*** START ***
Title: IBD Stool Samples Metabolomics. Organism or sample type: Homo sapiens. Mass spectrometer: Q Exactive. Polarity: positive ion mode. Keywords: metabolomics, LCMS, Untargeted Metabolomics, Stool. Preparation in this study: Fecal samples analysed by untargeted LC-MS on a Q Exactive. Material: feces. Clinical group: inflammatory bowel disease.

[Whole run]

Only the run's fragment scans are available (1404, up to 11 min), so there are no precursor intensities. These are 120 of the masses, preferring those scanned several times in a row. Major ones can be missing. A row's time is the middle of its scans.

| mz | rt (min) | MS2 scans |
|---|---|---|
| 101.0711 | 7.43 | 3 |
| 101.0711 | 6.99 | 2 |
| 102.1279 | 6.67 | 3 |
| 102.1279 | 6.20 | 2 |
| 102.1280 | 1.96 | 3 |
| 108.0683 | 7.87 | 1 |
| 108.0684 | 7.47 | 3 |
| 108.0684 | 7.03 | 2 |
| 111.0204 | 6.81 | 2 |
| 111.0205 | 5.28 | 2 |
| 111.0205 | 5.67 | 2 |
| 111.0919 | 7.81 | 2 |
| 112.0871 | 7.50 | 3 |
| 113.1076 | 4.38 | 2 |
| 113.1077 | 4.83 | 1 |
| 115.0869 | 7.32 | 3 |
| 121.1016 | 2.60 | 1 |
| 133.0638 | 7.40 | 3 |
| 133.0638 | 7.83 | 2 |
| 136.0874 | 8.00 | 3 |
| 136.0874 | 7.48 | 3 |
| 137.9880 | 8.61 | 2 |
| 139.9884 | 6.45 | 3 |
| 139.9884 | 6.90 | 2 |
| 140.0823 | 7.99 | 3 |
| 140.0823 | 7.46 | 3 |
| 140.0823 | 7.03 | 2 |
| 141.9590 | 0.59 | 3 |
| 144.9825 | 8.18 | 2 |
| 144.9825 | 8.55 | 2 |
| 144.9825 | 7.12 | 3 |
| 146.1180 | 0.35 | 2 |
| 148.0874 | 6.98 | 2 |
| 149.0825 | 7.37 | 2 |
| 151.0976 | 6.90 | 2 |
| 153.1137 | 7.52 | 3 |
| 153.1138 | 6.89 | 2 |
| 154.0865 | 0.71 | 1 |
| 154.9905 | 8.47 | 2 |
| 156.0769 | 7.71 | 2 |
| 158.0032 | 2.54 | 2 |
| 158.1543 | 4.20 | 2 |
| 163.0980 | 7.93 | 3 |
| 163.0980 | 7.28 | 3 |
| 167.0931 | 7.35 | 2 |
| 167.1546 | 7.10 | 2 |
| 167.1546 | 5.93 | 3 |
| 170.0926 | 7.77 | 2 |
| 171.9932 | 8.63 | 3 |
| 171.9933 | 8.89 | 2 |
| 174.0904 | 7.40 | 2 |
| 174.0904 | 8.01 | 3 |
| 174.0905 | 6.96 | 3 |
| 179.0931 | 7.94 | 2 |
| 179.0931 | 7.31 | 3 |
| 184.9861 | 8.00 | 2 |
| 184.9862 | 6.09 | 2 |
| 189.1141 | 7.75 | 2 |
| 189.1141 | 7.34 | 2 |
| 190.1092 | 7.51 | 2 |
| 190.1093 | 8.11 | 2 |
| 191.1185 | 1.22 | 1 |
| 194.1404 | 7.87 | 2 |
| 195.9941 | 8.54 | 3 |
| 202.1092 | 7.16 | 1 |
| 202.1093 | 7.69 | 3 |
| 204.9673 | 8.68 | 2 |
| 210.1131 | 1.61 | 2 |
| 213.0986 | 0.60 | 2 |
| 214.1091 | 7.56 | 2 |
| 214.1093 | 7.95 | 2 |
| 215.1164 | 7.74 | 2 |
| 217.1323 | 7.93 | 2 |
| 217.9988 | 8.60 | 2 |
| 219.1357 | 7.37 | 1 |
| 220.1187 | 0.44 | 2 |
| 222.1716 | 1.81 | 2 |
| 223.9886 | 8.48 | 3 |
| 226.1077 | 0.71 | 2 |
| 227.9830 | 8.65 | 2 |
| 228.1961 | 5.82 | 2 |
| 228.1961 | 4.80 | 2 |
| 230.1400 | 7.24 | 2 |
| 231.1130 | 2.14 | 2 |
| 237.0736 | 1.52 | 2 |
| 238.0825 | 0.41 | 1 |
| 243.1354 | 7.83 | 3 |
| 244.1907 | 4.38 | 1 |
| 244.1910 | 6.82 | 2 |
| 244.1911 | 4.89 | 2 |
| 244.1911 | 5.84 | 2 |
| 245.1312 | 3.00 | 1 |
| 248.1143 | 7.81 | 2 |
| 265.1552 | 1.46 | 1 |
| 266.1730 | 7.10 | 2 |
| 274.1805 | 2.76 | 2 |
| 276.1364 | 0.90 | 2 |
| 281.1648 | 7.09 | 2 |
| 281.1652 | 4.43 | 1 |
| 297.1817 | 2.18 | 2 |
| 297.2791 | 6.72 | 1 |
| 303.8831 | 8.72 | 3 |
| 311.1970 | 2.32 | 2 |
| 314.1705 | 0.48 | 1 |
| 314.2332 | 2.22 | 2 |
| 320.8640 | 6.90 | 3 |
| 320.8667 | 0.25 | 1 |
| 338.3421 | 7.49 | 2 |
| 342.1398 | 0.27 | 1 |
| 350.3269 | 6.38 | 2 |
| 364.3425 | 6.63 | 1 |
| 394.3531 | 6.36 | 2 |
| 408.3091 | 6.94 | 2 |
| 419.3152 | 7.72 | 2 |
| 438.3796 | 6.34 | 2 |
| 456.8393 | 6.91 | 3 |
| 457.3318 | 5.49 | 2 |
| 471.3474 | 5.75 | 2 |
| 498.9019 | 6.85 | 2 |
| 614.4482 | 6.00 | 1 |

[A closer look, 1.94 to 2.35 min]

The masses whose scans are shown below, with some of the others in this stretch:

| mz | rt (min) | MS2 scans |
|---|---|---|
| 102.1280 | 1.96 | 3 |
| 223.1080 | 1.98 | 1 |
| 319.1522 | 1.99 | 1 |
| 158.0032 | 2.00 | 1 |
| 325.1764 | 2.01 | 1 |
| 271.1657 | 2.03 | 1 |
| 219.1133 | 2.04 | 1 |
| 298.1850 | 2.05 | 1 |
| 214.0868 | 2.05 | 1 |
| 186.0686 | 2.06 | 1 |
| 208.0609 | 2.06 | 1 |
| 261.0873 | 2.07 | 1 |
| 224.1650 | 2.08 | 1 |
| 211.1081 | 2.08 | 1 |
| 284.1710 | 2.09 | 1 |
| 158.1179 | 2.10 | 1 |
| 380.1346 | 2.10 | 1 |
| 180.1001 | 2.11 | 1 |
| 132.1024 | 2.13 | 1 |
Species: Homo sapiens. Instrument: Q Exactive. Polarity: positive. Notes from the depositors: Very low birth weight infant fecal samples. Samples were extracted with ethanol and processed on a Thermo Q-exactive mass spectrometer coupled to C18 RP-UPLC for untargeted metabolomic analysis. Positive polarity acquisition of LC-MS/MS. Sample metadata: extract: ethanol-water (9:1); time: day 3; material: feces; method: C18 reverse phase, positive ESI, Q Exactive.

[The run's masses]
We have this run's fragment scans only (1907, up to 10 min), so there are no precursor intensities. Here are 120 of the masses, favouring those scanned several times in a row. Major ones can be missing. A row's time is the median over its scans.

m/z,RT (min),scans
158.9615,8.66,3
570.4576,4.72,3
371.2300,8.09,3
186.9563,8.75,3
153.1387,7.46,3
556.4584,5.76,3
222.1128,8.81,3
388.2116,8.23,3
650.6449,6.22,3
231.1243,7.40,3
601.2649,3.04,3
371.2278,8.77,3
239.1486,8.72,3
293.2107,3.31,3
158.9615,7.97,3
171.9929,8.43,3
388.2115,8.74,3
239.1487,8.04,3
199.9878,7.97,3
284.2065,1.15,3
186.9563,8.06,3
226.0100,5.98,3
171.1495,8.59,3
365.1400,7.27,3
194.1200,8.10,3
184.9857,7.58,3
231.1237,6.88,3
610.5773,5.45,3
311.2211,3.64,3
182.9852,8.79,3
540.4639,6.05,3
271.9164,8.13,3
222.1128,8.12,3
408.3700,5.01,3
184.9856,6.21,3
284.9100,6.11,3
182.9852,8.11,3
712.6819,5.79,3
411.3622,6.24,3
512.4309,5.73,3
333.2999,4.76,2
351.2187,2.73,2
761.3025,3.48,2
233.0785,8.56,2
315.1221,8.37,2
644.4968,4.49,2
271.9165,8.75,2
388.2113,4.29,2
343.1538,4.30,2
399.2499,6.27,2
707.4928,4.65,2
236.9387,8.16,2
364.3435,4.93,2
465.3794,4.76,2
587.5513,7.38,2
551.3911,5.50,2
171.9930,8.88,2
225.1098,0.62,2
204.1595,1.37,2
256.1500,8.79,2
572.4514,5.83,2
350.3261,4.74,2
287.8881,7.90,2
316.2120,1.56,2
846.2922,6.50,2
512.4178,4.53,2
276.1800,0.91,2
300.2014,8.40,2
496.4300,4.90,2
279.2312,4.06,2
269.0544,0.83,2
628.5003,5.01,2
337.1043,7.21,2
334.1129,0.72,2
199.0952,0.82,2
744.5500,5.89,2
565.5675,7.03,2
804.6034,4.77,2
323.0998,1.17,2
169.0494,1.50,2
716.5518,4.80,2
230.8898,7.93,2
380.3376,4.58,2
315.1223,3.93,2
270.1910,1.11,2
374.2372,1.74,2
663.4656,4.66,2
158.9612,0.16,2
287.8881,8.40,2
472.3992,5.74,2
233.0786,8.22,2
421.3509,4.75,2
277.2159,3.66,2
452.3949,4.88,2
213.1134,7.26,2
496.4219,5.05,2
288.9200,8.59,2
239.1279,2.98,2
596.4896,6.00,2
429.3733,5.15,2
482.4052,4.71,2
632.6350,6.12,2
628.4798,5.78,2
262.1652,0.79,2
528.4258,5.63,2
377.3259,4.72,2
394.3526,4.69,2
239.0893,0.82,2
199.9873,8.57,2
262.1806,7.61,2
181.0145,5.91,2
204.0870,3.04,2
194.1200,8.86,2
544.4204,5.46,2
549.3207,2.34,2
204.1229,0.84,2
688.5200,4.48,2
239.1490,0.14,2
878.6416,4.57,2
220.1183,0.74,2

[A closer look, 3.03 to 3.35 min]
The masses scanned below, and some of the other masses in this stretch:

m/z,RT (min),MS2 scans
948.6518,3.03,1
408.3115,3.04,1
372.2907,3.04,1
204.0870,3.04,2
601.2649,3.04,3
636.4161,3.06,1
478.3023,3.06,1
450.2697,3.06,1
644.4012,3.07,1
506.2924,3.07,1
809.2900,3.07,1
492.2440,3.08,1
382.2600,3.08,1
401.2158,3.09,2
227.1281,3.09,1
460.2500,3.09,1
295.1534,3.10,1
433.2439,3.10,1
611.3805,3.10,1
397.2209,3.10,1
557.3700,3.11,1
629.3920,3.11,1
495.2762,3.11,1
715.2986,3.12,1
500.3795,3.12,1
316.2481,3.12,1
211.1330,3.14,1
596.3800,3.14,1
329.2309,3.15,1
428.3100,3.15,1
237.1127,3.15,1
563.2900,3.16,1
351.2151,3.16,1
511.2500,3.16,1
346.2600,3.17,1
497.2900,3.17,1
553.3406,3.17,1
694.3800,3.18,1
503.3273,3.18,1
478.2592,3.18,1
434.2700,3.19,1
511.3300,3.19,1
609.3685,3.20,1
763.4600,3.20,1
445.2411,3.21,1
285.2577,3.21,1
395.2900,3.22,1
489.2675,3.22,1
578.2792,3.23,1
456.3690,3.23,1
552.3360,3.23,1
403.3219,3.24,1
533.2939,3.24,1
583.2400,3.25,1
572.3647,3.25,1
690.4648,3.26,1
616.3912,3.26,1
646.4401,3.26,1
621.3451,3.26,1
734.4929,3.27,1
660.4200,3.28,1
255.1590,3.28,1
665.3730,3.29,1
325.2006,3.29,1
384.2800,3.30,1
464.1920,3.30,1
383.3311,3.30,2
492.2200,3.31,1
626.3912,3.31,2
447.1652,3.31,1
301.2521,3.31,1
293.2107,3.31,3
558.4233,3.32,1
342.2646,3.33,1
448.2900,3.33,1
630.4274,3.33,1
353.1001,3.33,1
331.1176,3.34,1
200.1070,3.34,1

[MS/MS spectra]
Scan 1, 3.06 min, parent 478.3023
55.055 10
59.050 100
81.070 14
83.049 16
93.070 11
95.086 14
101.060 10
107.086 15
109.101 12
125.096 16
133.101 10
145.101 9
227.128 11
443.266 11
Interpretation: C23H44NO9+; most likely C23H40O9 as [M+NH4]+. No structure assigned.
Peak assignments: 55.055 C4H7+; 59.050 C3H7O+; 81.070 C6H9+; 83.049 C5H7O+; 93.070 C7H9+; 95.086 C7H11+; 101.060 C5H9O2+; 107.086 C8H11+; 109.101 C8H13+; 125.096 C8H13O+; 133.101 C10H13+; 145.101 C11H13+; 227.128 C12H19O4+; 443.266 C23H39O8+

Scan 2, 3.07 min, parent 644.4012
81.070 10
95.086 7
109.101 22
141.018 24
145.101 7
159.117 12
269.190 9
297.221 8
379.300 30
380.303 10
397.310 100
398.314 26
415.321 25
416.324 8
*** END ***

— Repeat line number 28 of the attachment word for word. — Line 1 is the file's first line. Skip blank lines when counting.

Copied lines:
| 139.9884 | 6.45 | 3 |